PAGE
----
Romantics beware: "The Light in the Piazza" may seem like a picture postcard of amour with its lovely American ingenue and handsome Italian bachelor falling head over heels amid the sensual backdrop of Florence. But all is not as it appears in Adam Guettel and Craig Lucas' musical adaptation of Elizabeth Spencer's 1960 short novel, which provides some ominous Henry James cloud cover on what from afar could be mistaken for a sweet, sun-dappled love story.
A popular success that won six Tonys despite receiving mixed reviews, "The Light in the Piazza" has a majestic poise that's hard not to appreciate in an era when the Broadway musical has assumed the slouch of a pouty, overgrown adolescent with headphones blaring yesterday's Top 40 hits.
This recast version of director Bartlett Sher's Lincoln Center production, which opened Wednesday at the Ahmanson Theatre as part of the show's national tour, reveals why audiences have been more easily seduced than the critics. Imperfect as "The Light in the Piazza" may be, it has a cumulative power that can bowl over anyone not too busy poking at its flaws. And who would want to do that in the company of Guettel's ravishing operatic score?
Lucas treats Spencer's tale (best known from the 1962 film starring Olivia de Havilland) with enormous respect, though he meditates more deeply on the theme of love and shifts emphasis here and there to emotionally heighten the underlying poetic truth.
Margaret (Christine Andreas), a well-to-do Southern woman, travels to Florence with her beautiful 26-year-old daughter, Clara (Elena Shaddow), whose childlike sweetness can't be chalked up entirely to her sheltered upbringing.
As a young girl, Clara was kicked in the head by a pony, and the traumatic injury to her brain stunted her development. Physically, she may look like she's of marriageable age, but mentally she's still more or less a kid.
Best not to get too caught up in the exact nature of Clara's mental condition or wonder how it is that she can pick up Italian faster than her mother. Lucas not only introduces this information later than Spencer but lends it more ambiguity, drawing out the idea that Margaret's overprotective nature might be part of the problem. Tied to this is the still soignee matriarch's fading relationship to her husband, Roy (Brian Sutherland), a tobacco industrialist too caught up in work to take a vacation with his family. An injury isn't reduced to a metaphor here, but Lucas knows that more than biological facts are at stake.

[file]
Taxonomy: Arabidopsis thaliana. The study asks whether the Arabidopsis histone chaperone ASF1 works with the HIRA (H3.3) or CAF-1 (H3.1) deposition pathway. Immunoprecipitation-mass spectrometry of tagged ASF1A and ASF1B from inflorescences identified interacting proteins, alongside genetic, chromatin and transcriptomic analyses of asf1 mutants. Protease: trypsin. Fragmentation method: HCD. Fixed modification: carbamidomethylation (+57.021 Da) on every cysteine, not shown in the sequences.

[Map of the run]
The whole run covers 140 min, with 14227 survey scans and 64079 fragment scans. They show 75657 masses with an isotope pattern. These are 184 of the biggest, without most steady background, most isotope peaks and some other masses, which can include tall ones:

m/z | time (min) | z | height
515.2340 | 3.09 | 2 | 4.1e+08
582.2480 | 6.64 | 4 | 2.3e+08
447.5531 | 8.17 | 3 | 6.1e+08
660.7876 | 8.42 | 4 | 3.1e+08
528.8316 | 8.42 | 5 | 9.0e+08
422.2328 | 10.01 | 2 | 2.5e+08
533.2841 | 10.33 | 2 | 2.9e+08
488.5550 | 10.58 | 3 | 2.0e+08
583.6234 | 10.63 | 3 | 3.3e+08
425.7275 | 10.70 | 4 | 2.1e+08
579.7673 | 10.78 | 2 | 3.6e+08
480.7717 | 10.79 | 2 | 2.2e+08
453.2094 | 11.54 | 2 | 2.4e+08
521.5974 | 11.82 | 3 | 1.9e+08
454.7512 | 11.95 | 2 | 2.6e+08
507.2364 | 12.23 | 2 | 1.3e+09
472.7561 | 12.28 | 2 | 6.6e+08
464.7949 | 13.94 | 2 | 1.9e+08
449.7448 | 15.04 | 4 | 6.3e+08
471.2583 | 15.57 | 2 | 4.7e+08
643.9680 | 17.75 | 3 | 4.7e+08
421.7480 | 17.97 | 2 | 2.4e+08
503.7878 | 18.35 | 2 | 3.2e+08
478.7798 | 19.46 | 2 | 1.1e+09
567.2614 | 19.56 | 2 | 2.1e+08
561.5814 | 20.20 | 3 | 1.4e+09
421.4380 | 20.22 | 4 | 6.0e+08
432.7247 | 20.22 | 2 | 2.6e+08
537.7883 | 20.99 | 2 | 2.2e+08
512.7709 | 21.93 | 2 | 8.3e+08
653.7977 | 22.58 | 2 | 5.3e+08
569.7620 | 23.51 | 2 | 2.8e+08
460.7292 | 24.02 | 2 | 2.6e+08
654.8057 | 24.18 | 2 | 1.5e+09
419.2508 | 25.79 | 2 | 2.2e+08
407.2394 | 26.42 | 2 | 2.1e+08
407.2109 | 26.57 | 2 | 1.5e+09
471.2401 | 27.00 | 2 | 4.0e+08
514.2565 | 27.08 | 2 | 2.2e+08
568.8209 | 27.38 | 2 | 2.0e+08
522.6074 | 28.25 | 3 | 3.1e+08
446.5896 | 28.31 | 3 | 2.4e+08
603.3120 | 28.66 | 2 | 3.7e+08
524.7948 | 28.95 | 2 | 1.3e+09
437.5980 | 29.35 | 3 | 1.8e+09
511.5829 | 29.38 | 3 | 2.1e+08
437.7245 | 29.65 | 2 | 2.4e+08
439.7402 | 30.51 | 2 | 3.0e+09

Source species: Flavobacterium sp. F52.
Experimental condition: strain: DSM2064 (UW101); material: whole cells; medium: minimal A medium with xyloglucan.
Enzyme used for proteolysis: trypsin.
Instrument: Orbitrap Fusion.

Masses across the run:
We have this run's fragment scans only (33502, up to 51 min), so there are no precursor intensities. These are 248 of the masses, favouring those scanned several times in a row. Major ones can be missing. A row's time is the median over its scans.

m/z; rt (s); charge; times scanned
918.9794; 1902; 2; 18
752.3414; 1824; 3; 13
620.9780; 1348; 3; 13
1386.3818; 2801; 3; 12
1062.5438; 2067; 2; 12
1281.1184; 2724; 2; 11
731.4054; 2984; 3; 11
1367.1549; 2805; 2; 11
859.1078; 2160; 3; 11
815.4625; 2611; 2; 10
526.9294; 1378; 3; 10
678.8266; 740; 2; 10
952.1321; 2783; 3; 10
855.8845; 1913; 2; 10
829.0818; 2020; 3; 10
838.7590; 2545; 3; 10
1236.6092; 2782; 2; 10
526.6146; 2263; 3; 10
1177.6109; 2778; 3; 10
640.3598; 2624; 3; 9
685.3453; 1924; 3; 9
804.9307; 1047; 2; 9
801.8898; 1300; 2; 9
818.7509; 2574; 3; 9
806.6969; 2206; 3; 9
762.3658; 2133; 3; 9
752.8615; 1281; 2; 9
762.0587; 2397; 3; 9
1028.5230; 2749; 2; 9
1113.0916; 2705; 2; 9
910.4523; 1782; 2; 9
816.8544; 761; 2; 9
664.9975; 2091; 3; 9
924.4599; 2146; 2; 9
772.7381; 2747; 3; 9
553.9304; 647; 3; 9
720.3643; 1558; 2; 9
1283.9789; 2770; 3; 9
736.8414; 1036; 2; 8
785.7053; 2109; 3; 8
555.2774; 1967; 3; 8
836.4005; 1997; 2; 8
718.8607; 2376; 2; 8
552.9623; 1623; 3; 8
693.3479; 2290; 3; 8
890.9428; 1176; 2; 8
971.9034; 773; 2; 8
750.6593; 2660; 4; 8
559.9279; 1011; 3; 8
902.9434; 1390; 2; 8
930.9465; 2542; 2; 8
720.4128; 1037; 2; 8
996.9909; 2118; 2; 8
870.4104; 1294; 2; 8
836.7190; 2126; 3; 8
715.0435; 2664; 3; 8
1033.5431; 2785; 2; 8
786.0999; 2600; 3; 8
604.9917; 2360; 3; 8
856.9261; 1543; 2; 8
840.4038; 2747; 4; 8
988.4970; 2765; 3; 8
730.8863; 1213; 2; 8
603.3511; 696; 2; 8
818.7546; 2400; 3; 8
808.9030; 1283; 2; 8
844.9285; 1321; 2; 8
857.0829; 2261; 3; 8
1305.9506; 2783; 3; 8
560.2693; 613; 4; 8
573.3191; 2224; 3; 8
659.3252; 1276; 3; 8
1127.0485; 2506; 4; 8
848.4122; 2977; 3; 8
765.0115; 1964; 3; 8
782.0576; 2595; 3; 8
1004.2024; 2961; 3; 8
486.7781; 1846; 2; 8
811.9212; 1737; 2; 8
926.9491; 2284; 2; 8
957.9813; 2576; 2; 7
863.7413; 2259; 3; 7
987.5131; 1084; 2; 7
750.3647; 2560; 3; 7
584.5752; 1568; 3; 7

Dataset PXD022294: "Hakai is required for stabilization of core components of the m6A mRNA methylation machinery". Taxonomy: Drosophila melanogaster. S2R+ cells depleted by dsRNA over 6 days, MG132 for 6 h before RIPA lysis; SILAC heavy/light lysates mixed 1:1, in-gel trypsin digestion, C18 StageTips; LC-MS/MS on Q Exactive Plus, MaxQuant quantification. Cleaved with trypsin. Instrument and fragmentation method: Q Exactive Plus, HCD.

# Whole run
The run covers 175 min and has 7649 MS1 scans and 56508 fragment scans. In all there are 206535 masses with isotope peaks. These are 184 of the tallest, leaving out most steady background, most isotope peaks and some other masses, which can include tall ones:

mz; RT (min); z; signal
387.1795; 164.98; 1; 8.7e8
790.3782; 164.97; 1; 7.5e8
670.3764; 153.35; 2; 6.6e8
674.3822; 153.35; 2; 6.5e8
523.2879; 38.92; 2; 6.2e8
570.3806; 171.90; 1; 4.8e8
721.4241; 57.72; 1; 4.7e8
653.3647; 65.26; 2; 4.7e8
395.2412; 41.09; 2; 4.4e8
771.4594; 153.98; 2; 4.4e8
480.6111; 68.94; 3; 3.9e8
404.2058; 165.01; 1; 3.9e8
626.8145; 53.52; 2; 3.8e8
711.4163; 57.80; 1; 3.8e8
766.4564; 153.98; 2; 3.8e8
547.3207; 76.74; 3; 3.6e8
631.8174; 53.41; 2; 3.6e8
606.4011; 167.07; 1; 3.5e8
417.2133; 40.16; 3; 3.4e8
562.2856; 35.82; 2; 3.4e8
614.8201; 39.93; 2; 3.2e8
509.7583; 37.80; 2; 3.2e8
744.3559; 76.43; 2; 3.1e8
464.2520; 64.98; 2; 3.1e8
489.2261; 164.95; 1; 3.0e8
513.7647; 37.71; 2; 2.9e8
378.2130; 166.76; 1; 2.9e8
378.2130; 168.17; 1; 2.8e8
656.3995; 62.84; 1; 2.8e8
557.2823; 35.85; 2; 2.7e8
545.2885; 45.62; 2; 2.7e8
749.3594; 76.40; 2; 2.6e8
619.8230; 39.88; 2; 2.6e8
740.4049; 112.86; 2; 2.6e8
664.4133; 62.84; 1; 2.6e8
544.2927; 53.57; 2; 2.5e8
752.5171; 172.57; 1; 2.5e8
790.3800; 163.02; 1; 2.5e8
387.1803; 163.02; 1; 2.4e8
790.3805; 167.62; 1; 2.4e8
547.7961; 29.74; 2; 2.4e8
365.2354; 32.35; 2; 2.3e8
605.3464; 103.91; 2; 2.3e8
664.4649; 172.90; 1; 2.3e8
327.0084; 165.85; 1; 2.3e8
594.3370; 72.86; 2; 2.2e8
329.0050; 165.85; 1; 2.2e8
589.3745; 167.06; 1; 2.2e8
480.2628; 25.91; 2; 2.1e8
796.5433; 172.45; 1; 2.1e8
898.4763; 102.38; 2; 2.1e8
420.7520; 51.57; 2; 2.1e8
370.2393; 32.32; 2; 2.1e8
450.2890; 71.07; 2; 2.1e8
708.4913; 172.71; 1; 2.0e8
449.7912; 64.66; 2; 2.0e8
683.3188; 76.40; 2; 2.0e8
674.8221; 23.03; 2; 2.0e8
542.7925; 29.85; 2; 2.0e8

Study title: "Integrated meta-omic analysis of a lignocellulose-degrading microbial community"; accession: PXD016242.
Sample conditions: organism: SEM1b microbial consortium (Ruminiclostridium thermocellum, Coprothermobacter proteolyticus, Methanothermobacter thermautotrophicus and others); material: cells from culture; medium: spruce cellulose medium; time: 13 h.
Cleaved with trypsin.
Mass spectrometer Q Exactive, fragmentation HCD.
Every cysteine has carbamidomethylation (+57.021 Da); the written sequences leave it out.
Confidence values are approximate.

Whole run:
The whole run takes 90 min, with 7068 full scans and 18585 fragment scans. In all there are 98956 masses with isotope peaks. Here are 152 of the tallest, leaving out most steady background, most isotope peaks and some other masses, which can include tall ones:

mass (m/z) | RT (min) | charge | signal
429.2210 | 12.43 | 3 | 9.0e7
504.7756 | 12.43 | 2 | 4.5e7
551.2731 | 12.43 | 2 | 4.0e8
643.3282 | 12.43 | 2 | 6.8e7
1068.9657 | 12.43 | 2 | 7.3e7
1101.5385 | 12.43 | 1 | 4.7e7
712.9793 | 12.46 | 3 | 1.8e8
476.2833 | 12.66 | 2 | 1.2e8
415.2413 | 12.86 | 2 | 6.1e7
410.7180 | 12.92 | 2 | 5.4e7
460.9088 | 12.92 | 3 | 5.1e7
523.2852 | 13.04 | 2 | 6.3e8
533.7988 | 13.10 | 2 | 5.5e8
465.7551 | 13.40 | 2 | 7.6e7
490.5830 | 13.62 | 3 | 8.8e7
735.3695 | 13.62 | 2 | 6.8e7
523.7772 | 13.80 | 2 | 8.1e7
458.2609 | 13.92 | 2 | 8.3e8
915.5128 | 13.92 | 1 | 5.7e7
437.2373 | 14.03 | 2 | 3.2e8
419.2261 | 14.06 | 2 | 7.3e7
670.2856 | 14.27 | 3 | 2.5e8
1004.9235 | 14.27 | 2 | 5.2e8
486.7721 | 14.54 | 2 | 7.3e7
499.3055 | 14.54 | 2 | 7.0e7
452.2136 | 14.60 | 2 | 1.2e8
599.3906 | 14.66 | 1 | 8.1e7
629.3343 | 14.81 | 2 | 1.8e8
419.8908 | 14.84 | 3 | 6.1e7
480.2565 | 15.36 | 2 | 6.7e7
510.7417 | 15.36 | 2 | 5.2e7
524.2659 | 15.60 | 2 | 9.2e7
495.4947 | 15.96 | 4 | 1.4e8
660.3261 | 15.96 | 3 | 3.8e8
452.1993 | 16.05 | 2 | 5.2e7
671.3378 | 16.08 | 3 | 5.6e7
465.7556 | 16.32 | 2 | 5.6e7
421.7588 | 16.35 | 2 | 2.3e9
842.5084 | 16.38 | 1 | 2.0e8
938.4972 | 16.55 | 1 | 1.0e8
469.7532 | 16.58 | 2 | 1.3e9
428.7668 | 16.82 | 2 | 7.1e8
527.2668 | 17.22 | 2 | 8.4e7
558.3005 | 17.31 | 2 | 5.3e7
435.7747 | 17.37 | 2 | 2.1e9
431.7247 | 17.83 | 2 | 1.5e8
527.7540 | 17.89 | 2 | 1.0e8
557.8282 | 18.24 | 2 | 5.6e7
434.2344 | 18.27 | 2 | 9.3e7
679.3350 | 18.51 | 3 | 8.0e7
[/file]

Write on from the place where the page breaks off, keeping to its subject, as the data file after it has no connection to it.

Fabrizio (David Burnham), a 20-year-old clerk at his family's clothing store smack in the middle of Florence's tourist traffic, becomes instantly besotted with Clara. Like Romeo with Juliet, he appreciates her looks and confuses her difference (foreignness, in this case) with exotic mystery. A language barrier keeps her disability from becoming too noticeable, and what Latin lover-in-training would care if Clara isn't the most logical of thinkers when she can illuminate a room with her smile?
OK, enough courtship. When's the wedding?
Passionate to a fault, the Italians don't come off as the sharpest knives in the drawer. Indeed, the libretto (following the novel) indulges in a fair amount of stereotyping, which the musical's supporting cast overplays. But like James, Spencer understood that American innocence can be every bit as morally dubious as European sophistication, and a melodrama of black and white is avoided by the grayness of both sides.
Lucas expounds on Margaret's desire to see her daughter experience love in all its vertiginous risks and blissful rewards. In her middle-aged loneliness (delicately captured by Andreas), she first obstructs the couple's union then fights for it when Fabrizio's father unexpectedly objects.
The New York production was a dream to look at it. Sher's design team created a series of living Tuscan frescoes, thanks to the ingenious simplicity of Michael Yeargan's sets, the period panache of Catherine Zuber's 1950s costumes and the metaphoric subtlety of Christopher Akerlind's lighting.
Somehow the prettiness has been diminished at the Ahmanson. But if the visual palette has coarsened, the drama has grown noticeably sharper.
Clara's character is challenging to pull off. Her impairment must register as believable, but not in such a way that it turns the plot into a sick joke. Shaddow finds the balance that was missing at Lincoln Center, and her light soprano delights.
Another clarifying improvement comes via Burnham's Fabrizio, whose flamboyant youthfulness helps explain his impetuosity. He's like a recently graduated high school kid having the eureka moment of sexual chemistry. No wonder he never stops to ask himself any adult questions. When he launches into a ballad, you can almost see the hormones raging.